HKSB in the Media
Yes, Paterson’s ‘Legally Blind,’ But What Does That Mean?
LICH Ophthalmologist Helps To Define Governor’s Condition
Brooklyn Daily Eagle
March 14, 2008
by Raanan Geberer Brooklyn Daily Eagle And Frank Eltman Associated Press
BROOKLYN — When David Paterson takes the oath of office as governor today, among those watching with the greatest interest will be those who cannot see.
Much has been made of the fact that Paterson is “legally blind,” as opposed to totally blind, but what does that mean? The recent movie title “Legally Blonde” was a pun on the term, but few people got the joke.
Still, there are approximately 10 million blind and visually impaired people in the United States, and about 1.3 million of them are legally blind, according to the American Foundation for the Blind. Long Island College Hospital’s chairman of ophthalmology, Dr. Douglas Lazzaro, who is also chairman of ophthalmology at SUNY Downstate, recently discussed the term and how it impacts the state’s new governor.
Lazzaro defines the term “legally blind” as having “20/200 vision or worse.” It also means that one’s vision impairment cannot be corrected with glasses.
Those whose vision is closer to 20/200, said Lazzaro, can see colors and shapes; can read newspapers, books and computer screens with special tools such as font enlargers; and can watch TV, although the picture would appear fuzzy. Those whose condition is worse, however, might need more help, such as a telescopic lens to see the TV screen.
For obvious reasons, people who are legally blind cannot drive.
Paterson lost sight in his left eye and much of the sight in his right eye after an infection as an infant. By all indications, he tends toward the “more normal” end of the legally blind spectrum. He walks the halls of the state Capitol unaided, recognizes people at conversational distance, can read for short periods of time and has even played pickup basketball games.
Dr. Lazzaro met Paterson several years ago at a fundraiser for the Ophthalmology Department of SUNY Downstate Medical School. Paterson also has had a longtime affiliation with Helen Keller Services for the Blind, headquartered in Downtown Brooklyn, and went to one of the organization’s schools as a child.
Nowadays, added Lazzaro, the main cause of blindness in young people is childhood glaucoma, and the prognosis for recovery is greater than it was in the 1930s, when a young Ray Charles fell victim to the disease.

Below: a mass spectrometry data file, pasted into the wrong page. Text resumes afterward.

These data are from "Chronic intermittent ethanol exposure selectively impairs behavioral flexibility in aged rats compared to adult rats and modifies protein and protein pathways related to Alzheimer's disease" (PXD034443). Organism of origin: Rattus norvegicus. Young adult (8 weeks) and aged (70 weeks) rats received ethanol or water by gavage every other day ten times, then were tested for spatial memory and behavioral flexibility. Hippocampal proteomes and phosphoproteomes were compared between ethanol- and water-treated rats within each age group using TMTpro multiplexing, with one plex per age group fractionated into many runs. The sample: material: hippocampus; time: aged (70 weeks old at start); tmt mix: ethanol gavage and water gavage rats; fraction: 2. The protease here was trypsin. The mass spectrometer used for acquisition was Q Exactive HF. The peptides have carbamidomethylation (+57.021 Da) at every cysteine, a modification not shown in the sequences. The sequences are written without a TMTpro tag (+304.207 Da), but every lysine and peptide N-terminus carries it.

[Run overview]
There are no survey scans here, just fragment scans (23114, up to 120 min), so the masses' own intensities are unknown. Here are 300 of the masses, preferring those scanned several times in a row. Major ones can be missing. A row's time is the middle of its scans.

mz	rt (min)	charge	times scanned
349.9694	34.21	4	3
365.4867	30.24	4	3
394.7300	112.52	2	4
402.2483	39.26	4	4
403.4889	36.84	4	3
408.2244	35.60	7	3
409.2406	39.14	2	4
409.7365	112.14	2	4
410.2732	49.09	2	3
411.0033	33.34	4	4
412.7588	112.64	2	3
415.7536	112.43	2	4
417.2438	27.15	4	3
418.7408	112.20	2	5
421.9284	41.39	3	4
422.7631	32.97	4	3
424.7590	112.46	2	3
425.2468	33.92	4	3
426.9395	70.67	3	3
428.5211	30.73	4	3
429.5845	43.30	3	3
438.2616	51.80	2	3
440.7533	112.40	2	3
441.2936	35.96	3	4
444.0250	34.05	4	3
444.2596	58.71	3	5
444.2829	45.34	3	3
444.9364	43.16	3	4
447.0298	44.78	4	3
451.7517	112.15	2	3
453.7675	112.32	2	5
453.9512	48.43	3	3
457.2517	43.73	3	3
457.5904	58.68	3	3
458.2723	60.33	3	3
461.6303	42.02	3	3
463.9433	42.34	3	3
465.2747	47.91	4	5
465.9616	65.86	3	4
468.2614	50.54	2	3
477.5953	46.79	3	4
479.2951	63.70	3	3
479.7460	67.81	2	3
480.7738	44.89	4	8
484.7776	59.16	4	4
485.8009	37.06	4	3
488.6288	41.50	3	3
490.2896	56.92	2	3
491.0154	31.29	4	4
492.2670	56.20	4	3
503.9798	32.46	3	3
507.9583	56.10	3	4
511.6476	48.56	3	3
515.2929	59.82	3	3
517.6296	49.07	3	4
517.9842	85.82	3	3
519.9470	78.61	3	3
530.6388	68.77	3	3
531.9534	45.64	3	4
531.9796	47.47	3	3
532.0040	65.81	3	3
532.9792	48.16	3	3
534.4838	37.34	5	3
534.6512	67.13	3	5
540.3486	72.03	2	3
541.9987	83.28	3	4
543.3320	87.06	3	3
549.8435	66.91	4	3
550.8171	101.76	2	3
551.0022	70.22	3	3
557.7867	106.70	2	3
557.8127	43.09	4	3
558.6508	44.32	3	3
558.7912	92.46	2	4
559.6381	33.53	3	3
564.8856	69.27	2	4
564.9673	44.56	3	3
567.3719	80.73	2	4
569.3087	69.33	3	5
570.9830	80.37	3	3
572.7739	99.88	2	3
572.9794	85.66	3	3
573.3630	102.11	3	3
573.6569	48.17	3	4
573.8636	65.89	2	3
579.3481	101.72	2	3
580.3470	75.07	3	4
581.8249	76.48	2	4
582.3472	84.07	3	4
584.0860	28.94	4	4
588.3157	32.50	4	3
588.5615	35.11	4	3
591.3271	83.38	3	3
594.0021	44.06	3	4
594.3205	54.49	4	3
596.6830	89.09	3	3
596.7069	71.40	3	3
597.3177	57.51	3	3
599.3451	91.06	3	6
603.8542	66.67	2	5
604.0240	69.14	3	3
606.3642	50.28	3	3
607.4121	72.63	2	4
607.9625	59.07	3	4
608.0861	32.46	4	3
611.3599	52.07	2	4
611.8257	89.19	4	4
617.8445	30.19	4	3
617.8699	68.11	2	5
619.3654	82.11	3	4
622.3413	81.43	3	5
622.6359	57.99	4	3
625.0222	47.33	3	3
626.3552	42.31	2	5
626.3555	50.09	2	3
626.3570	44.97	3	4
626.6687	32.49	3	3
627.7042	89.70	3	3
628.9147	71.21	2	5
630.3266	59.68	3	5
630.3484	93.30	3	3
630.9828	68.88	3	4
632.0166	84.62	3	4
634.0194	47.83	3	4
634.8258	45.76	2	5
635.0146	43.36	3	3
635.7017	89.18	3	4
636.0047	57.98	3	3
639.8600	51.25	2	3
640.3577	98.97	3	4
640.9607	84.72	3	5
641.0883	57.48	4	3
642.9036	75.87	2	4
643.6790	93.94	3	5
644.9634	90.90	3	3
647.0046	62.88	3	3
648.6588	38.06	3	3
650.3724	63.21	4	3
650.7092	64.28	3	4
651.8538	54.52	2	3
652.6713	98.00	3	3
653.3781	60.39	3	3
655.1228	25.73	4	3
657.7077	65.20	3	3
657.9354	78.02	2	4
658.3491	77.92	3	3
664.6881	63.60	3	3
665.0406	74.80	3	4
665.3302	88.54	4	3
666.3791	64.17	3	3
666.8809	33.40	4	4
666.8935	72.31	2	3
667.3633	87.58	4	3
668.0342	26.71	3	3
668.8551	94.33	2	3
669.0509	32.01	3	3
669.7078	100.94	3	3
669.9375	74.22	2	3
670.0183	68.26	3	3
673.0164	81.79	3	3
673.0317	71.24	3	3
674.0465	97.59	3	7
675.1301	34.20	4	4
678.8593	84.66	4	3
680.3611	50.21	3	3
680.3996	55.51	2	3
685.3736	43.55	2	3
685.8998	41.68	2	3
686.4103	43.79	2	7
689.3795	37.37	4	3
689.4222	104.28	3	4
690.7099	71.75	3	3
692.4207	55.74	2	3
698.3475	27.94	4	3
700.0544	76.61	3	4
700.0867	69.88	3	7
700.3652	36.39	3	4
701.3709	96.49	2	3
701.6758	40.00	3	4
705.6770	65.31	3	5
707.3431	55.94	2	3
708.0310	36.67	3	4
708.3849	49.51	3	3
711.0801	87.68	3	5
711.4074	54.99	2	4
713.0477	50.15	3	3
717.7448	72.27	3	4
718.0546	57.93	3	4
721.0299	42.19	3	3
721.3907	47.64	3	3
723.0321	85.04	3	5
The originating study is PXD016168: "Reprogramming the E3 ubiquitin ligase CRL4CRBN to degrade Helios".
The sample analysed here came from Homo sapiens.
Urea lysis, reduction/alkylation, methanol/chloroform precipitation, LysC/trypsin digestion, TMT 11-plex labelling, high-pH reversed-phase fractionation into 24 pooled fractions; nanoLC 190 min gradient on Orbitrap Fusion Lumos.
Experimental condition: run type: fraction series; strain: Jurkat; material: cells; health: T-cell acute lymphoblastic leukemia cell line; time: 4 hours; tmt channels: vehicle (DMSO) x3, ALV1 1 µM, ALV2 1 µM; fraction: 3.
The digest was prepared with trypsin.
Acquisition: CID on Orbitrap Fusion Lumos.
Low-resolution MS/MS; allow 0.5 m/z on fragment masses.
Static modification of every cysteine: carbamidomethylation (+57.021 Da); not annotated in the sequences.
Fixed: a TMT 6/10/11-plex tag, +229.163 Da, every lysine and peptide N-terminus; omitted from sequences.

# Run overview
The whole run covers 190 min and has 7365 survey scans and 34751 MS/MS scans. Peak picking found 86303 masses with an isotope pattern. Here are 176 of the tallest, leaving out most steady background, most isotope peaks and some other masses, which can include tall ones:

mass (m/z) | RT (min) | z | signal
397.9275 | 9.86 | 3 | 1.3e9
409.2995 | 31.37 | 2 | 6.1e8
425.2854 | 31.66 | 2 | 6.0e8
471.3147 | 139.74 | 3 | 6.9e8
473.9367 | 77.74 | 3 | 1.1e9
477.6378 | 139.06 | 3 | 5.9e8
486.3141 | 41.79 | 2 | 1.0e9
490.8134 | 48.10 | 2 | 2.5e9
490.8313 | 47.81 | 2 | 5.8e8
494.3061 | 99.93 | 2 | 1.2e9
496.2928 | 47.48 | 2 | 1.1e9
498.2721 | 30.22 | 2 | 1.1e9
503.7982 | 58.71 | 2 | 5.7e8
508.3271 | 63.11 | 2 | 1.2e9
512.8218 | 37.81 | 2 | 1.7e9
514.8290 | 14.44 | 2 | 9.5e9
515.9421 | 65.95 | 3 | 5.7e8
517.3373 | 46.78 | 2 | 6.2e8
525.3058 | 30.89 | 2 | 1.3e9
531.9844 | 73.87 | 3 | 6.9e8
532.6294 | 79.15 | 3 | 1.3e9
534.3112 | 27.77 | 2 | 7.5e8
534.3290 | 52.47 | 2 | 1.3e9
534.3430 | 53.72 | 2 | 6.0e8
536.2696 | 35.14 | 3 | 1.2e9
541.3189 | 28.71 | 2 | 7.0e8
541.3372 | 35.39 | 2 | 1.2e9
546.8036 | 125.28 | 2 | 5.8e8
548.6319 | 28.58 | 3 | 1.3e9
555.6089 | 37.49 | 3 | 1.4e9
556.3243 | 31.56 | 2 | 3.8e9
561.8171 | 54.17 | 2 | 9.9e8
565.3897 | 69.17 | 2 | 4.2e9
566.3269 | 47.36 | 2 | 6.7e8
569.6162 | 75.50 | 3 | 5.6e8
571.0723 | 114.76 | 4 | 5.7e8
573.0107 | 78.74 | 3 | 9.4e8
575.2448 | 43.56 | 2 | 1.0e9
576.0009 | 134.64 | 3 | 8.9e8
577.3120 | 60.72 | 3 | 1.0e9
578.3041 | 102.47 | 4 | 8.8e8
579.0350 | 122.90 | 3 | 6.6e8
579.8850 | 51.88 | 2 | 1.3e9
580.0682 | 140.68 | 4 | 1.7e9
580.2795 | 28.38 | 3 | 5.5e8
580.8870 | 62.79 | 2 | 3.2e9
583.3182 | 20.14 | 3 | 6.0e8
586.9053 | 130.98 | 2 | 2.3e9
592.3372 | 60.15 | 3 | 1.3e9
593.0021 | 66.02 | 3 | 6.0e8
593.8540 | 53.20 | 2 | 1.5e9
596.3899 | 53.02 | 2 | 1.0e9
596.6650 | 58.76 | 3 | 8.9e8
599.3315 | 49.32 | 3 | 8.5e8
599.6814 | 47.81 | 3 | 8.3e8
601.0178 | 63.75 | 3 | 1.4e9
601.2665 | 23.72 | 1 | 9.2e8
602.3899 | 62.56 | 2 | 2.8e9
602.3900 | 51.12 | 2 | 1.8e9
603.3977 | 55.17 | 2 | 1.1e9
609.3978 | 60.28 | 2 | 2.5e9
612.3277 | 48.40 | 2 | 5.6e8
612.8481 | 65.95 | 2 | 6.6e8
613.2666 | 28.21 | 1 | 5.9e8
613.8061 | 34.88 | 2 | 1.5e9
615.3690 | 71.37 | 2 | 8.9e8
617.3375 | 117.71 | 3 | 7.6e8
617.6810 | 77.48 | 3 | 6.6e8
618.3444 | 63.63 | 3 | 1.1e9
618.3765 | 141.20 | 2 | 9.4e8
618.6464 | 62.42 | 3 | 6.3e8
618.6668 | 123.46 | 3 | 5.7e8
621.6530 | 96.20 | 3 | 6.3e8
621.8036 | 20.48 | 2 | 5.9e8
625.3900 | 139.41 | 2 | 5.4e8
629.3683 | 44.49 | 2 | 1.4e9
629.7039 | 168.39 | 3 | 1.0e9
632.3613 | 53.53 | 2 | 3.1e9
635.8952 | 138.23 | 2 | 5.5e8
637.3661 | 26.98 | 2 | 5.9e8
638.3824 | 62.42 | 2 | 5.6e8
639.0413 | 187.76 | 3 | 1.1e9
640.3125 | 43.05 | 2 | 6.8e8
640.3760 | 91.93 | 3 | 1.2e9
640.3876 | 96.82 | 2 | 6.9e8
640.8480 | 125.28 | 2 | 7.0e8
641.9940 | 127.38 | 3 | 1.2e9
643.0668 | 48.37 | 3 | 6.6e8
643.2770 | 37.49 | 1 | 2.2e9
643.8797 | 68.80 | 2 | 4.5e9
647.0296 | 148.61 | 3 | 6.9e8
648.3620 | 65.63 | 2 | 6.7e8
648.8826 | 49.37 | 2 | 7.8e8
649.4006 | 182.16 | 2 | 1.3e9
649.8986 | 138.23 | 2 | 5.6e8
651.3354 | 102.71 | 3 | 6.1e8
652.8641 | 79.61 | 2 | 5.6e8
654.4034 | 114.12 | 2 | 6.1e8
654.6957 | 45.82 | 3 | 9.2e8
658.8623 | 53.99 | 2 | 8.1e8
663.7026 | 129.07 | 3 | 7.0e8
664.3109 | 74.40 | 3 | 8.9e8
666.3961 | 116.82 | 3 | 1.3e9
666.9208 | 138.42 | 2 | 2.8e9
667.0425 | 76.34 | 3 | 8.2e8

Paterson will be the nation’s second legally blind governor; Bob Cowley Riley, who lost his left eye in WWII and later lost vision in his right eye, served 11 days as governor of Arkansas in 1975. He had been lieutenant governor and finished the term of Dale Bumpers, who moved on to the U.S. Senate. Paterson, 53, also will be the state’s first disabled governor since Franklin D. Roosevelt, who was stricken with polio several years before he was elected to the position in 1928.
Maricar Marquez hopes that Paterson’s new prominence will help change people’s opinions about disabilities. Marquez, 36, is deaf and blind and communicates with the aid of two interpreters, but she still manages to work as an instructor at the Helen Keller center.
“Maybe with this happening, the government will be more sensitive to people with disabilities and provide better services for rehabilitation, education and maybe be more willing to be open-minded and understanding of the needs of people with disabilities,” she said.
Vincent Norbury, a 19-year-old student from Queens who attends the Helen Keller center, had some suggestions for the incoming governor:
“I think he should put Braille on more street signs and make some way that people with no vision can tell if the lights are changing in the street.”
Tracey Gilbert-Dallow of Port Washington, Long Island, a Helen Keller instructor who gets around with her guide dog, a large poodle named Marley, predicted Paterson “will have a big influence not just on blind people, but everyone.”
“He had all these challenges, and look where he is today. Just because you have sight don’t mean you can see. You see within yourself.”
© Brooklyn Daily Eagle 2008